Maybe so, but the Jew starts with the assumption that he safeguards others’ property and only loses that status if we see that he doesn’t (as per the gemara – if his animals are always getting loose). The non-Jew starts with the assumption that he is callous towards other’s property and only becomes trustworthy if he demonstrates that he is careful. Incidentally, I’m not clear on exactly how he would do this.

    What does this have to do with the objectivity of morality anyway? If God is the arbiter of what is moral, and He says that it is moral to treat Jews and non-Jews differently, then it is moral. It is only if we want Torah morality to mesh with our personal senses of morality, today in the 21st century, that this becomes a problem. In which case we’re talking about subjective morality.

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  19. G3 and Eman
    "It is only if we want Torah morality to mesh with our personal senses of morality, today in the 21st century, that this becomes a problem. In which case we’re talking about subjective morality."

    Not only 21st century. The Rabbis did it during the Talmudic period. They had to make the Torah fit morality that was changing. Prayer and learning instead of killing animals and priestly castes. Teshuva instead of floggings and death penalties. Ketuba for women, Etc, etc.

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  20. Yes, absoloutly. The "21st century" bit was directly related to "we" who live now.

    The taanaim and the amoraim ret-conned a lot of stuff in tanach, but most of the examples you cite were changed at least as much due to the reality on teh ground as due to changing social mores. There was no more Bais HaMikdash, so replacement for sacrifices was necessary - prayer was elevated into this role. Jewish courts no longer had the authority to execute people for aveiros, so we do teshuvah and they ret-conned the death penality into something that was rarely applied anyway.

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  21. "retconned"-- I learned a new word! I was never a big comic book fan...

    Regarding the changes of reality vs changing mores-- you are correct, although by the time the second Temple was destroyed it had already become a corrupt, fragmented and increasingly irrelevant institution. The transition to "rabbinic" Judaism was already occuring.

    Also, many changes in social mores are themselves related to changes "on the ground". Polygamy and child slavery became increasingly unacceptable in the Christian world so that became part of Jewish law. With the advent of credit and currency loans could not be made without interest so we came up with loopholes. (or we loaned with interest to the goyim...)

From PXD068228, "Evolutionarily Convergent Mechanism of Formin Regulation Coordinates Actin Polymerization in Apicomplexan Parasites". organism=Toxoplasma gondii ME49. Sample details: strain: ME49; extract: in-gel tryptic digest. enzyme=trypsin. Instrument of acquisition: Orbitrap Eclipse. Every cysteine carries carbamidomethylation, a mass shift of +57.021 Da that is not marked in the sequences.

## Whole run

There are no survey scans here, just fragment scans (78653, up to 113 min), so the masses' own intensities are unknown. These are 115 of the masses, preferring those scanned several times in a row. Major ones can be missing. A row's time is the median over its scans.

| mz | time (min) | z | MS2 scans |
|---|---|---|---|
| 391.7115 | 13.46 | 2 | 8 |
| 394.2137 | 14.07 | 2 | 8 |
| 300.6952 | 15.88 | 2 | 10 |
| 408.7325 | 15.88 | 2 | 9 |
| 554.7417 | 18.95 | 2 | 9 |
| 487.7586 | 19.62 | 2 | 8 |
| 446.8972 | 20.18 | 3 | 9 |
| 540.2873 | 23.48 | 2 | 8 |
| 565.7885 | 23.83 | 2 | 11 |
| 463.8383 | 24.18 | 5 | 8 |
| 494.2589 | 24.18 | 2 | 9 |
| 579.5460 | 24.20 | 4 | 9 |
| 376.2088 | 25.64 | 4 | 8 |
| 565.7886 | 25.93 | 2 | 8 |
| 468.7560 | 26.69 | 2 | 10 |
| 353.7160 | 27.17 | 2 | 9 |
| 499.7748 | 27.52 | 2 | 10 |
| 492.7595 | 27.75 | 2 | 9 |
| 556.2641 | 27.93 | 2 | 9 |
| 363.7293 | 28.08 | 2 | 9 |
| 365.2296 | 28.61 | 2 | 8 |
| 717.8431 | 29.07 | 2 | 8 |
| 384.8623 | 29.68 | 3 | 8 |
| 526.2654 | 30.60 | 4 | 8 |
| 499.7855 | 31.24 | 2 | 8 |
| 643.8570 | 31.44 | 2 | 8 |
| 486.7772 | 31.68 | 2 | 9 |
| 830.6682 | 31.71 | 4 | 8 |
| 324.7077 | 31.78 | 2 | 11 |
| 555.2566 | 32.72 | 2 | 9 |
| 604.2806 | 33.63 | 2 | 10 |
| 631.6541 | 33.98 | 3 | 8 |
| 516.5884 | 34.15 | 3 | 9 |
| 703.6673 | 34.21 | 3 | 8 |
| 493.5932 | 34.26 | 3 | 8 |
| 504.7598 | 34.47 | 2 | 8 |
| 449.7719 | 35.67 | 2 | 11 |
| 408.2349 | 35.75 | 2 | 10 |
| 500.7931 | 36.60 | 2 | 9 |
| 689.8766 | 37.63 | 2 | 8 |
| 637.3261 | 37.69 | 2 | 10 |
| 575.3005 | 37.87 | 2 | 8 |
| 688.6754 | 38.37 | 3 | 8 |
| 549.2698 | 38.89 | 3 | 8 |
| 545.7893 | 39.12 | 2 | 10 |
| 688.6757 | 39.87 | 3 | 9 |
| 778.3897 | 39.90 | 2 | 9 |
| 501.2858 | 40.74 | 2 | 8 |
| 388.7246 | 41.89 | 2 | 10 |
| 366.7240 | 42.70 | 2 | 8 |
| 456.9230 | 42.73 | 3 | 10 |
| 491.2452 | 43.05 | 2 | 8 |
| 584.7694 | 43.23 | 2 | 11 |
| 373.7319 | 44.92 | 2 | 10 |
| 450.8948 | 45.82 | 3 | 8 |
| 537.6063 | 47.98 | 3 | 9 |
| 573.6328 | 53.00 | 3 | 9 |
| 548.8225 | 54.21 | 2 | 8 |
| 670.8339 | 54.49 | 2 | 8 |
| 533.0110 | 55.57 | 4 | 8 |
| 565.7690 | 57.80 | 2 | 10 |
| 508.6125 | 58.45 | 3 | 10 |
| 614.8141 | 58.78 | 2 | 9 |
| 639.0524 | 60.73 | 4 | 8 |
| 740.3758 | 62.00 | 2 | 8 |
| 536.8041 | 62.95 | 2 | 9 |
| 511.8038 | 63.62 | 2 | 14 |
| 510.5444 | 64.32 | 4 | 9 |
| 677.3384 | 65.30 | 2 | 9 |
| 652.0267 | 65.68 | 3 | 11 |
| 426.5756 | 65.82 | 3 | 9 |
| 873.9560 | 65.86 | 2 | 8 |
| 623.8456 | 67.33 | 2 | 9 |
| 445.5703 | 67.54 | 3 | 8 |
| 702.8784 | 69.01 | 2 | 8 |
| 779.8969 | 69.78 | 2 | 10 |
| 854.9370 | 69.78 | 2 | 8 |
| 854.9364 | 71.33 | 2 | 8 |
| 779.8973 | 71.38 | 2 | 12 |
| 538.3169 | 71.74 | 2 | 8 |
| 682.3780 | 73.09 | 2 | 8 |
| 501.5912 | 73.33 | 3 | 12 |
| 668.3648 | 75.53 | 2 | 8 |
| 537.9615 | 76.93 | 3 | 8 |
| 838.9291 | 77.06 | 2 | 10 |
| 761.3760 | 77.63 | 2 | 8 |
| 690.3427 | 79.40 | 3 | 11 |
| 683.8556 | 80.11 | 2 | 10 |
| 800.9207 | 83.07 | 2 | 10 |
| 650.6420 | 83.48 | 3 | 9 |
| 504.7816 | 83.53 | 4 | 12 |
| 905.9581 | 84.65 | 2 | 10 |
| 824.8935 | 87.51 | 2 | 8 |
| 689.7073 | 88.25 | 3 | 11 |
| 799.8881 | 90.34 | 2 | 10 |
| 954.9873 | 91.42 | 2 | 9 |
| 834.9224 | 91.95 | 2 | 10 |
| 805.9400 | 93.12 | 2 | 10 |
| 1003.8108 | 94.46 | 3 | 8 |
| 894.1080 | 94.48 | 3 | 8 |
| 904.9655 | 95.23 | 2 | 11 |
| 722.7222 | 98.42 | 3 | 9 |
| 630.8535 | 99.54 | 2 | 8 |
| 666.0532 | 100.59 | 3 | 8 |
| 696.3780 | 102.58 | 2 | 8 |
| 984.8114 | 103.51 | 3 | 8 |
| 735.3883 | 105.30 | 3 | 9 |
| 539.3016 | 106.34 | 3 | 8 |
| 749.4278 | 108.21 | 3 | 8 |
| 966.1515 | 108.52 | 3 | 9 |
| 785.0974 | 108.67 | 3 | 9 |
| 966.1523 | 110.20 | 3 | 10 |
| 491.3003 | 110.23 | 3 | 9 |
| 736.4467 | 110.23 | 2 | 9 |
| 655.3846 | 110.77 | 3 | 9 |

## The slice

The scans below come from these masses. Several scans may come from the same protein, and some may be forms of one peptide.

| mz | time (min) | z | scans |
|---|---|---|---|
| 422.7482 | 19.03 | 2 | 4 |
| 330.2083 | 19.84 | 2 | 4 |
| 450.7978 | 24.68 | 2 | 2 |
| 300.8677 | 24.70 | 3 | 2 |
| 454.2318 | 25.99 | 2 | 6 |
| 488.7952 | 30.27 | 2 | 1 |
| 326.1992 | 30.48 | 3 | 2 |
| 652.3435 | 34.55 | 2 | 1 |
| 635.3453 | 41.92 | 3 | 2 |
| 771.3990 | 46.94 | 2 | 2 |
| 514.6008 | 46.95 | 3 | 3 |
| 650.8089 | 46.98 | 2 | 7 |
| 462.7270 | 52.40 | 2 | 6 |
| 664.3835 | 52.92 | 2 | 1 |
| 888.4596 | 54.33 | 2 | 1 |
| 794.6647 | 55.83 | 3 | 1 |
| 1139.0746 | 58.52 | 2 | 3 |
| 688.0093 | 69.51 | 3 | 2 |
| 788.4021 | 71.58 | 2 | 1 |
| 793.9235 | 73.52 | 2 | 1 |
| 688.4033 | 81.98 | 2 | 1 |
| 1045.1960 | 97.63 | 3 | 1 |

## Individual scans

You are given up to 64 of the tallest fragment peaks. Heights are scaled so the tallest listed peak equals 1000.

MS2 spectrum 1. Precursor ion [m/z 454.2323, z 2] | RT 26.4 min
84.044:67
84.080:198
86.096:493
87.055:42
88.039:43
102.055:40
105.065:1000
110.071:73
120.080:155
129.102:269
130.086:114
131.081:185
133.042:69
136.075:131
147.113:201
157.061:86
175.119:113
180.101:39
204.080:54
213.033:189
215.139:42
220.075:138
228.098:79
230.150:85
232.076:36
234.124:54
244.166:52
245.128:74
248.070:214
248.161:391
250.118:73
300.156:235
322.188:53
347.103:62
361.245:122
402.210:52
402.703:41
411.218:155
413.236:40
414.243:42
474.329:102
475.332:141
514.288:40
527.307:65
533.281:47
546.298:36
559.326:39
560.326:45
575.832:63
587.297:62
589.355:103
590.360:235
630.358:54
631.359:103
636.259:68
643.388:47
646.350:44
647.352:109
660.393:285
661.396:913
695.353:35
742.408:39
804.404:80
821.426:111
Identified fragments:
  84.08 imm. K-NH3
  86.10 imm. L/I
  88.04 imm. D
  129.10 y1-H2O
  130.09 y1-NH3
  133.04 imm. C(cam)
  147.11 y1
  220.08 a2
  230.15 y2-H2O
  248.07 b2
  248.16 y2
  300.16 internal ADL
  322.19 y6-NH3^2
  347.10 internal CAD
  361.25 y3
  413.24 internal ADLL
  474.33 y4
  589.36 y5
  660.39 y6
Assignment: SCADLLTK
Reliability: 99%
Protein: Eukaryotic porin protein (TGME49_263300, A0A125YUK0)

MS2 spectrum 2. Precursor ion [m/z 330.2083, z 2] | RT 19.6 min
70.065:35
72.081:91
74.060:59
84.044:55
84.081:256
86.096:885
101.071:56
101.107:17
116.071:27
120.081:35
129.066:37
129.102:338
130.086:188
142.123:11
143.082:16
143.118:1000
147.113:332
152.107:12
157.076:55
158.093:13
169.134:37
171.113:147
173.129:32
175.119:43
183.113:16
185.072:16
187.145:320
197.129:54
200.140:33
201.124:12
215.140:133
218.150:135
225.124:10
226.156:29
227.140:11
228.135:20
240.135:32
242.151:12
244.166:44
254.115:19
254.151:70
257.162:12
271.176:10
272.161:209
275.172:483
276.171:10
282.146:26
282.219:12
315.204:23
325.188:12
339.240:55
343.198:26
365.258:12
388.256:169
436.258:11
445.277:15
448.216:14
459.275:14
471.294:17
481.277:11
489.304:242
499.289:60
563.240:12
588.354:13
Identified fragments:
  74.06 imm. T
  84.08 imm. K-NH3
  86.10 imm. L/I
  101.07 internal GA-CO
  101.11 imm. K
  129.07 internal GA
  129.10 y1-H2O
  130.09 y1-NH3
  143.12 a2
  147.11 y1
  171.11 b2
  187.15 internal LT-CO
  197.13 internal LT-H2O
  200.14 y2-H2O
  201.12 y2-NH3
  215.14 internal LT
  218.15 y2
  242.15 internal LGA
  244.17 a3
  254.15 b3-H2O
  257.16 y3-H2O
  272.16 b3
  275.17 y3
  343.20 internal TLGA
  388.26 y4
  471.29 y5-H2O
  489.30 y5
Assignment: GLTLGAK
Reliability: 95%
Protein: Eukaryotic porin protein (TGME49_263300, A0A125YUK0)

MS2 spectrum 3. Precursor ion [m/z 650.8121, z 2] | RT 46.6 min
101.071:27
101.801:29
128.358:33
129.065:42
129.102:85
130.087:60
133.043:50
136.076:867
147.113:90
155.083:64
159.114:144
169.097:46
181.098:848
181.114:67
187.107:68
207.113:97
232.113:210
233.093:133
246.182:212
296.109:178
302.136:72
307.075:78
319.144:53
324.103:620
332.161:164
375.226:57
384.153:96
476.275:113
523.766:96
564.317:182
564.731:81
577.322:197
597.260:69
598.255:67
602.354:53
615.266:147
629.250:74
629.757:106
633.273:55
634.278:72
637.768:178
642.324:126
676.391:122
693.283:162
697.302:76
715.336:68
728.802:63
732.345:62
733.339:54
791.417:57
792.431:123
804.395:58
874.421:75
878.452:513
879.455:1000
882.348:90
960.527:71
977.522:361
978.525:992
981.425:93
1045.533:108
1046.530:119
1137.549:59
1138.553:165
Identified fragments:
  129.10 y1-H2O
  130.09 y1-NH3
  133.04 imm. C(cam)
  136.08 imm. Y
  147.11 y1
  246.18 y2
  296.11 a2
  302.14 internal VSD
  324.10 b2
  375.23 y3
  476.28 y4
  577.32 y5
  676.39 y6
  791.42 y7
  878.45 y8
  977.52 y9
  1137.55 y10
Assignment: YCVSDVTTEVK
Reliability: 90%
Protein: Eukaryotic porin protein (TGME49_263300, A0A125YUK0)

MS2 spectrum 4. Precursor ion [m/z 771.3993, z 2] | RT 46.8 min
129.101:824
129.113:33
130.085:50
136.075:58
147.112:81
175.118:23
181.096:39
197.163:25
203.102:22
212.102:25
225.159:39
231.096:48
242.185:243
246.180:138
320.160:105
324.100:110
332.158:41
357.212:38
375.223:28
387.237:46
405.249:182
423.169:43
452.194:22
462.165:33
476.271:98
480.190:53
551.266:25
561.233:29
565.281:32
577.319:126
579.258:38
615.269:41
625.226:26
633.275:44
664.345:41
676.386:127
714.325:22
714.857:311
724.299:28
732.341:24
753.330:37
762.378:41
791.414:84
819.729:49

As you pointed out the process continues today, although fundamentalists either resist this or "retcon" by saying that the Torah built in the loopholes because God knew things would change.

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  22. I just want to mention incidentally that secular humanism is merely a residue of religious value.

    http://jewishphilosopher.blogspot.com/2008/12/always-let-your-conscience-be-your.html

    Evolution in fact encourages mass murder.

    http://jewishphilosopher.blogspot.com/2009/04/trip-to-zoo.html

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  23. While JP censors out commments he doesn't like on his blog (he has blocked several of mine) he feels free to drop idiotic remarks on skeptics blogs.

    Is there any point to deleting his comments, or should we just leave them as they are so everybody can see what an asshole he is?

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  24. I see someone is jealous of my natural genius. I suggest that only my comments be posted.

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  25. Surely the Internet should be cleansed of emotionally disturbed, morally decadent people who feel guilty about having left Orthodox Judaism and who are trying to improve their self esteem by anonymously ridiculing people who are better than they are.

    I am not going to mention names.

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  26. > Is there any point to deleting his comments, or should we just leave them as they are so everybody can see what an asshole he is?

    Think of it as comic relief. It helps to move things along. Besides, he's providing an important service to us by posting arguments for us to pick apart.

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  27. "Besides, he's providing an important service to us by posting arguments for us to pick apart."

    That would be interesting, I wonder why no one ever can.

    http://jewishphilosopher.blogspot.com/2009/06/post-about-comments.html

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  28. "I wonder why no one ever can"

    Because you block the really good posts that make your claims look like crap.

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  29. Surely the Internet should be cleansed of emotionally disturbed, morally decadent people who feel guilty about having left Orthodox Judaism and who are trying to improve their self esteem by anonymously ridiculing people who are better than they are.

    Again, I am not going to lower myself to mention names.